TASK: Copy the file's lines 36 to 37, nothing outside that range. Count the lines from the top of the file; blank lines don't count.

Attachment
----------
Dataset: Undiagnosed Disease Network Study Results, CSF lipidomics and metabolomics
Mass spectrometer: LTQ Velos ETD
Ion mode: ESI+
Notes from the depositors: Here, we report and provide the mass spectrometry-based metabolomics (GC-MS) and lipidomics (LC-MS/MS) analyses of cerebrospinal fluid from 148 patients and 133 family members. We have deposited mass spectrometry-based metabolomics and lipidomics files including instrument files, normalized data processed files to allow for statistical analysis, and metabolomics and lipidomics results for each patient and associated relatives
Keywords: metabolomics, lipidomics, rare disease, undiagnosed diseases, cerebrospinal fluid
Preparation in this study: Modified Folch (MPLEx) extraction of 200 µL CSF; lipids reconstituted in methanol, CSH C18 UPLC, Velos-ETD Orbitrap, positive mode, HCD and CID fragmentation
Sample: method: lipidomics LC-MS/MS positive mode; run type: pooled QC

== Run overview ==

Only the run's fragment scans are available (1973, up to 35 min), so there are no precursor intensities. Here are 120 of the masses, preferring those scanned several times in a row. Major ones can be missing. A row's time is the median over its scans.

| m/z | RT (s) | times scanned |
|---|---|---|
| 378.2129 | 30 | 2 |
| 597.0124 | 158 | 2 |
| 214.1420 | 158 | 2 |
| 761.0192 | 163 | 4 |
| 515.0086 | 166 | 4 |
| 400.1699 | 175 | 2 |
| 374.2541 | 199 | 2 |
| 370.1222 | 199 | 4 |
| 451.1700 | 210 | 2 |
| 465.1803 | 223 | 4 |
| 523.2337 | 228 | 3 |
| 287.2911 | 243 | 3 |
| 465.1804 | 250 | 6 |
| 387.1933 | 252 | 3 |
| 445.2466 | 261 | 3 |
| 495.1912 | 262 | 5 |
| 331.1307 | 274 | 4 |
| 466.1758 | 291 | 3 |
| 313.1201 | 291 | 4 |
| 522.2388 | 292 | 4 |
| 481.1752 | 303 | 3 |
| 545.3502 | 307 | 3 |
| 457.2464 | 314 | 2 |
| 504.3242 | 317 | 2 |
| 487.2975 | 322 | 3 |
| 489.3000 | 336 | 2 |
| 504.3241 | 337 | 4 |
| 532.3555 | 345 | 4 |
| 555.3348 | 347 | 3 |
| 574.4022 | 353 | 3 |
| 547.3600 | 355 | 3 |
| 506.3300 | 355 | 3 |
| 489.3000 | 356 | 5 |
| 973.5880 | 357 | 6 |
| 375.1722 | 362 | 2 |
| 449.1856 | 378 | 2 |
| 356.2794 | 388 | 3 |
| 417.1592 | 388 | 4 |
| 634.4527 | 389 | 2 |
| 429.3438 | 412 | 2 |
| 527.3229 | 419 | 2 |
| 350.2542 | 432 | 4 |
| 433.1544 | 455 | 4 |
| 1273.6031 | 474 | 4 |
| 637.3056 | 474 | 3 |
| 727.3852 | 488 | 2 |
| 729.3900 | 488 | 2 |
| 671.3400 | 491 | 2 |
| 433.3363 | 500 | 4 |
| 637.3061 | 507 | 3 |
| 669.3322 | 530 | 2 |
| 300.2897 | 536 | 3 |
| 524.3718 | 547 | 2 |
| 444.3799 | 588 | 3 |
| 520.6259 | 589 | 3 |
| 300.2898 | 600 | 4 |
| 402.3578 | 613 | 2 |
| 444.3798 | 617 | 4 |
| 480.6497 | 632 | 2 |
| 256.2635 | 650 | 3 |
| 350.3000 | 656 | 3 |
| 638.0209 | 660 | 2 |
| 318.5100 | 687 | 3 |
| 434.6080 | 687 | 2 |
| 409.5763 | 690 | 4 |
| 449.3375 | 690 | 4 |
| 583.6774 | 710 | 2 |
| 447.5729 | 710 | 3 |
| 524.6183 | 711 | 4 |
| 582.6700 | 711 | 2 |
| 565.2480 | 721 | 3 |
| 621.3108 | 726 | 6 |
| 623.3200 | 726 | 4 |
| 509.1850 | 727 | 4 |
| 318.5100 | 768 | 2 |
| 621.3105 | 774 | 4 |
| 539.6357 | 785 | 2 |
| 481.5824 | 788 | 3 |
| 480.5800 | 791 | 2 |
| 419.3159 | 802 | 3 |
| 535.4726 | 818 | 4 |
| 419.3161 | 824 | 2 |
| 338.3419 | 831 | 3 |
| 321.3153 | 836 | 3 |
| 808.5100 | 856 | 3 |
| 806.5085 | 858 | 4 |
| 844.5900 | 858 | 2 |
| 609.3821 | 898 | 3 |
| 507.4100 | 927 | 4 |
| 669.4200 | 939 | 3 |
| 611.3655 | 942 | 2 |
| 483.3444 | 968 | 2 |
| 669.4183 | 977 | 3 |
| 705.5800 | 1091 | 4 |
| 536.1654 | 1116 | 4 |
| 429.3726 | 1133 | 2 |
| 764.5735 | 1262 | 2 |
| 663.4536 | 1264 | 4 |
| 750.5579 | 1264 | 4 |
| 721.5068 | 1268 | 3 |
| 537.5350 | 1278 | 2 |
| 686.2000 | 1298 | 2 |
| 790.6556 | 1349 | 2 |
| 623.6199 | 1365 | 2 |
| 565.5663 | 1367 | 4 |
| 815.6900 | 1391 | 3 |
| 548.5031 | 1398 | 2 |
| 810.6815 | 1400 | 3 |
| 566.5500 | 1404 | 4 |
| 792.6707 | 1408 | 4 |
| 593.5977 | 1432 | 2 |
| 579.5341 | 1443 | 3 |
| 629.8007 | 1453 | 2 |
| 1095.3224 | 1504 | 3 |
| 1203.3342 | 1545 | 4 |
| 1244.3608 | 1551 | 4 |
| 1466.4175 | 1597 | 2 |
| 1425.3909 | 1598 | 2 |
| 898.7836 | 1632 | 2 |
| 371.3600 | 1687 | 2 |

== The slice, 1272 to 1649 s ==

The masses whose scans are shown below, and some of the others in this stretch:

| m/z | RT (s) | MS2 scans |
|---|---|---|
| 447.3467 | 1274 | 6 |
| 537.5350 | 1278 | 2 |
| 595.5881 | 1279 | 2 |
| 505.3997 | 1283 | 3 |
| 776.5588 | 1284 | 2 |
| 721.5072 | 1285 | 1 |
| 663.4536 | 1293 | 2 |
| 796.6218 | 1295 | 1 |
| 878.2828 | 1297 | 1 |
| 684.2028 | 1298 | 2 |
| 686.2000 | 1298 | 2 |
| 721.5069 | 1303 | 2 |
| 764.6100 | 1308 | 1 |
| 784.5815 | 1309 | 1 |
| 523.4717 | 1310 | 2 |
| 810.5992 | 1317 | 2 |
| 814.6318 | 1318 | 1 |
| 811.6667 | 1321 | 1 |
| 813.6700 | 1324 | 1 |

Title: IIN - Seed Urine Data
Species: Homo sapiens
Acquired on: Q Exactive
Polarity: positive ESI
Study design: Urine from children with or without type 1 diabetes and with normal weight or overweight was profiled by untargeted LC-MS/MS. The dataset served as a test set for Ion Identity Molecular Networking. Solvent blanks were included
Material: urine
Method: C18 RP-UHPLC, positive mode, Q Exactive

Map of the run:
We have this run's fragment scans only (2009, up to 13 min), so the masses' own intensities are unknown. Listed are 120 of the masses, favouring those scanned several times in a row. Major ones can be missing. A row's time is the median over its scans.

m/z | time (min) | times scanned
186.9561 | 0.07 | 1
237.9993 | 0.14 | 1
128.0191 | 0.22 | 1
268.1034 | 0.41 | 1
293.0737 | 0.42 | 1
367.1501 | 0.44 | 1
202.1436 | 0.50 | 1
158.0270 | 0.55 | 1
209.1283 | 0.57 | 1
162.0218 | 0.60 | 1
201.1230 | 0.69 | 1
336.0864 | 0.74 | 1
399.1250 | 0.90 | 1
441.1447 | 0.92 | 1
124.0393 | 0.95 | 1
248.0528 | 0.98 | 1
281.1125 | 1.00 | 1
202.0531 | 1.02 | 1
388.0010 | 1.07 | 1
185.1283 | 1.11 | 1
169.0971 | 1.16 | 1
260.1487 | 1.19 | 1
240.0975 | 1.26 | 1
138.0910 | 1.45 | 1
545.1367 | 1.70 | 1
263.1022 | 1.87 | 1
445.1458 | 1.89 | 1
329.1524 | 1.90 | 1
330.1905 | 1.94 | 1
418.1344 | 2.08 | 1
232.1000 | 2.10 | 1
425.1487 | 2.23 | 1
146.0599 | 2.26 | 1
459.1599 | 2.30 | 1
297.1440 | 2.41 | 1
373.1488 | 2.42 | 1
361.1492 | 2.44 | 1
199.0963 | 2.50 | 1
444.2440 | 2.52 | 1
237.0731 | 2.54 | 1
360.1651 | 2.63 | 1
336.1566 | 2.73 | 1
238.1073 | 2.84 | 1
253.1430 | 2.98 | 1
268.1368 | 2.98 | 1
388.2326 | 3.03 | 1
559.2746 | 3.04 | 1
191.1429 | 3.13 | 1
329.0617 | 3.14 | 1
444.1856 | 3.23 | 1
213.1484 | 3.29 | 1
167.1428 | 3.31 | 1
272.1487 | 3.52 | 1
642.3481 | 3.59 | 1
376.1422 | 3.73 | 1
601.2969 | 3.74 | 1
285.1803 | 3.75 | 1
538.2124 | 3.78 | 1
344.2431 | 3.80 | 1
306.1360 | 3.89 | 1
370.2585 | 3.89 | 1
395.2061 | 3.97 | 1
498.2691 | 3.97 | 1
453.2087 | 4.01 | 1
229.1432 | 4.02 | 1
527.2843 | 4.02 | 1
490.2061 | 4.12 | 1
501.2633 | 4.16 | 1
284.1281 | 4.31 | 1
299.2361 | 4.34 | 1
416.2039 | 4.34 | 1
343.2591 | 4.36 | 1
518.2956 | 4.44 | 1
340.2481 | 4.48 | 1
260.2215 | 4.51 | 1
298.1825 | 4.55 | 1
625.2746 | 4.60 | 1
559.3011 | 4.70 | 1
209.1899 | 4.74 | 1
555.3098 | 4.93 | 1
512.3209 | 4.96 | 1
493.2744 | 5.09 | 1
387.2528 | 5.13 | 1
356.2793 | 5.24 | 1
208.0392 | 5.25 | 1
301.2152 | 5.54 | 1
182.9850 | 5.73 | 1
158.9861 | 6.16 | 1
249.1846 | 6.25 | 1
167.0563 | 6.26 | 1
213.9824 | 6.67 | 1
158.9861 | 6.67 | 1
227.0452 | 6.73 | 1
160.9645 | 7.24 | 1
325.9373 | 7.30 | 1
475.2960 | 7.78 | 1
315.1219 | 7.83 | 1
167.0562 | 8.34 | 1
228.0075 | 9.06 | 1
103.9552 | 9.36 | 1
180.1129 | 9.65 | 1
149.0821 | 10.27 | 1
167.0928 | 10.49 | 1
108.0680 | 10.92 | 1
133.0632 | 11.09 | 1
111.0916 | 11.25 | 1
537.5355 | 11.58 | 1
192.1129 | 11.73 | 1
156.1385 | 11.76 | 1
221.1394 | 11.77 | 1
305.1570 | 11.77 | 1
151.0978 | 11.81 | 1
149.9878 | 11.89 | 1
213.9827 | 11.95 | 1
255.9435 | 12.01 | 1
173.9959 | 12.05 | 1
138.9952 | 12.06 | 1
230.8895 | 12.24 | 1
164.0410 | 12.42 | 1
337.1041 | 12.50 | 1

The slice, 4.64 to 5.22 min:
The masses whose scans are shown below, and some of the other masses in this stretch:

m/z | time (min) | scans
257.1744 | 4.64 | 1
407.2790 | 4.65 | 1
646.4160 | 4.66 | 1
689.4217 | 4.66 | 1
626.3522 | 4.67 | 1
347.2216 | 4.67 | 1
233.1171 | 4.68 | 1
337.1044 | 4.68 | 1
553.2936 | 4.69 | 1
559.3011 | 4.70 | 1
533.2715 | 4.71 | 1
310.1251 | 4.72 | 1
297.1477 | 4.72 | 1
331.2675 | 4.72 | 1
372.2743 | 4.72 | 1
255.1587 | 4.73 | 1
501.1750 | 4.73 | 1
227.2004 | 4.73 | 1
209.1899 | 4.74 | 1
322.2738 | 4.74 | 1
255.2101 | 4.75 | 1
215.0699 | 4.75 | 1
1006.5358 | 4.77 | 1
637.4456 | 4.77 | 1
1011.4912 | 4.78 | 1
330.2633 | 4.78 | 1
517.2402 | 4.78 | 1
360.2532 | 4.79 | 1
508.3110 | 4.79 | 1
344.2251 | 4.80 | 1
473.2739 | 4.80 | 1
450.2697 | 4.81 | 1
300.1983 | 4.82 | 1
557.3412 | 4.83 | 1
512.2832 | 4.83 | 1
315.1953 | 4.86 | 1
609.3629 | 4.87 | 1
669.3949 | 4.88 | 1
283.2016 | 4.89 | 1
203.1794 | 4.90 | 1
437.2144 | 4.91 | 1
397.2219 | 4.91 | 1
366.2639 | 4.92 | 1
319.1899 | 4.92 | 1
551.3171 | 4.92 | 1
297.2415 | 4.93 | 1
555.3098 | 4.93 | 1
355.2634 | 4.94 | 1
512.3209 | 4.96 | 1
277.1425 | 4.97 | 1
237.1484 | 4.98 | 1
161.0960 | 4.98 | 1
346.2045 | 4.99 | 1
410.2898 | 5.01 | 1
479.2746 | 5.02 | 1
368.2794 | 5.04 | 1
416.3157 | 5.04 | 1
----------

| 487.2975 | 322 | 3 |
| 489.3000 | 336 | 2 |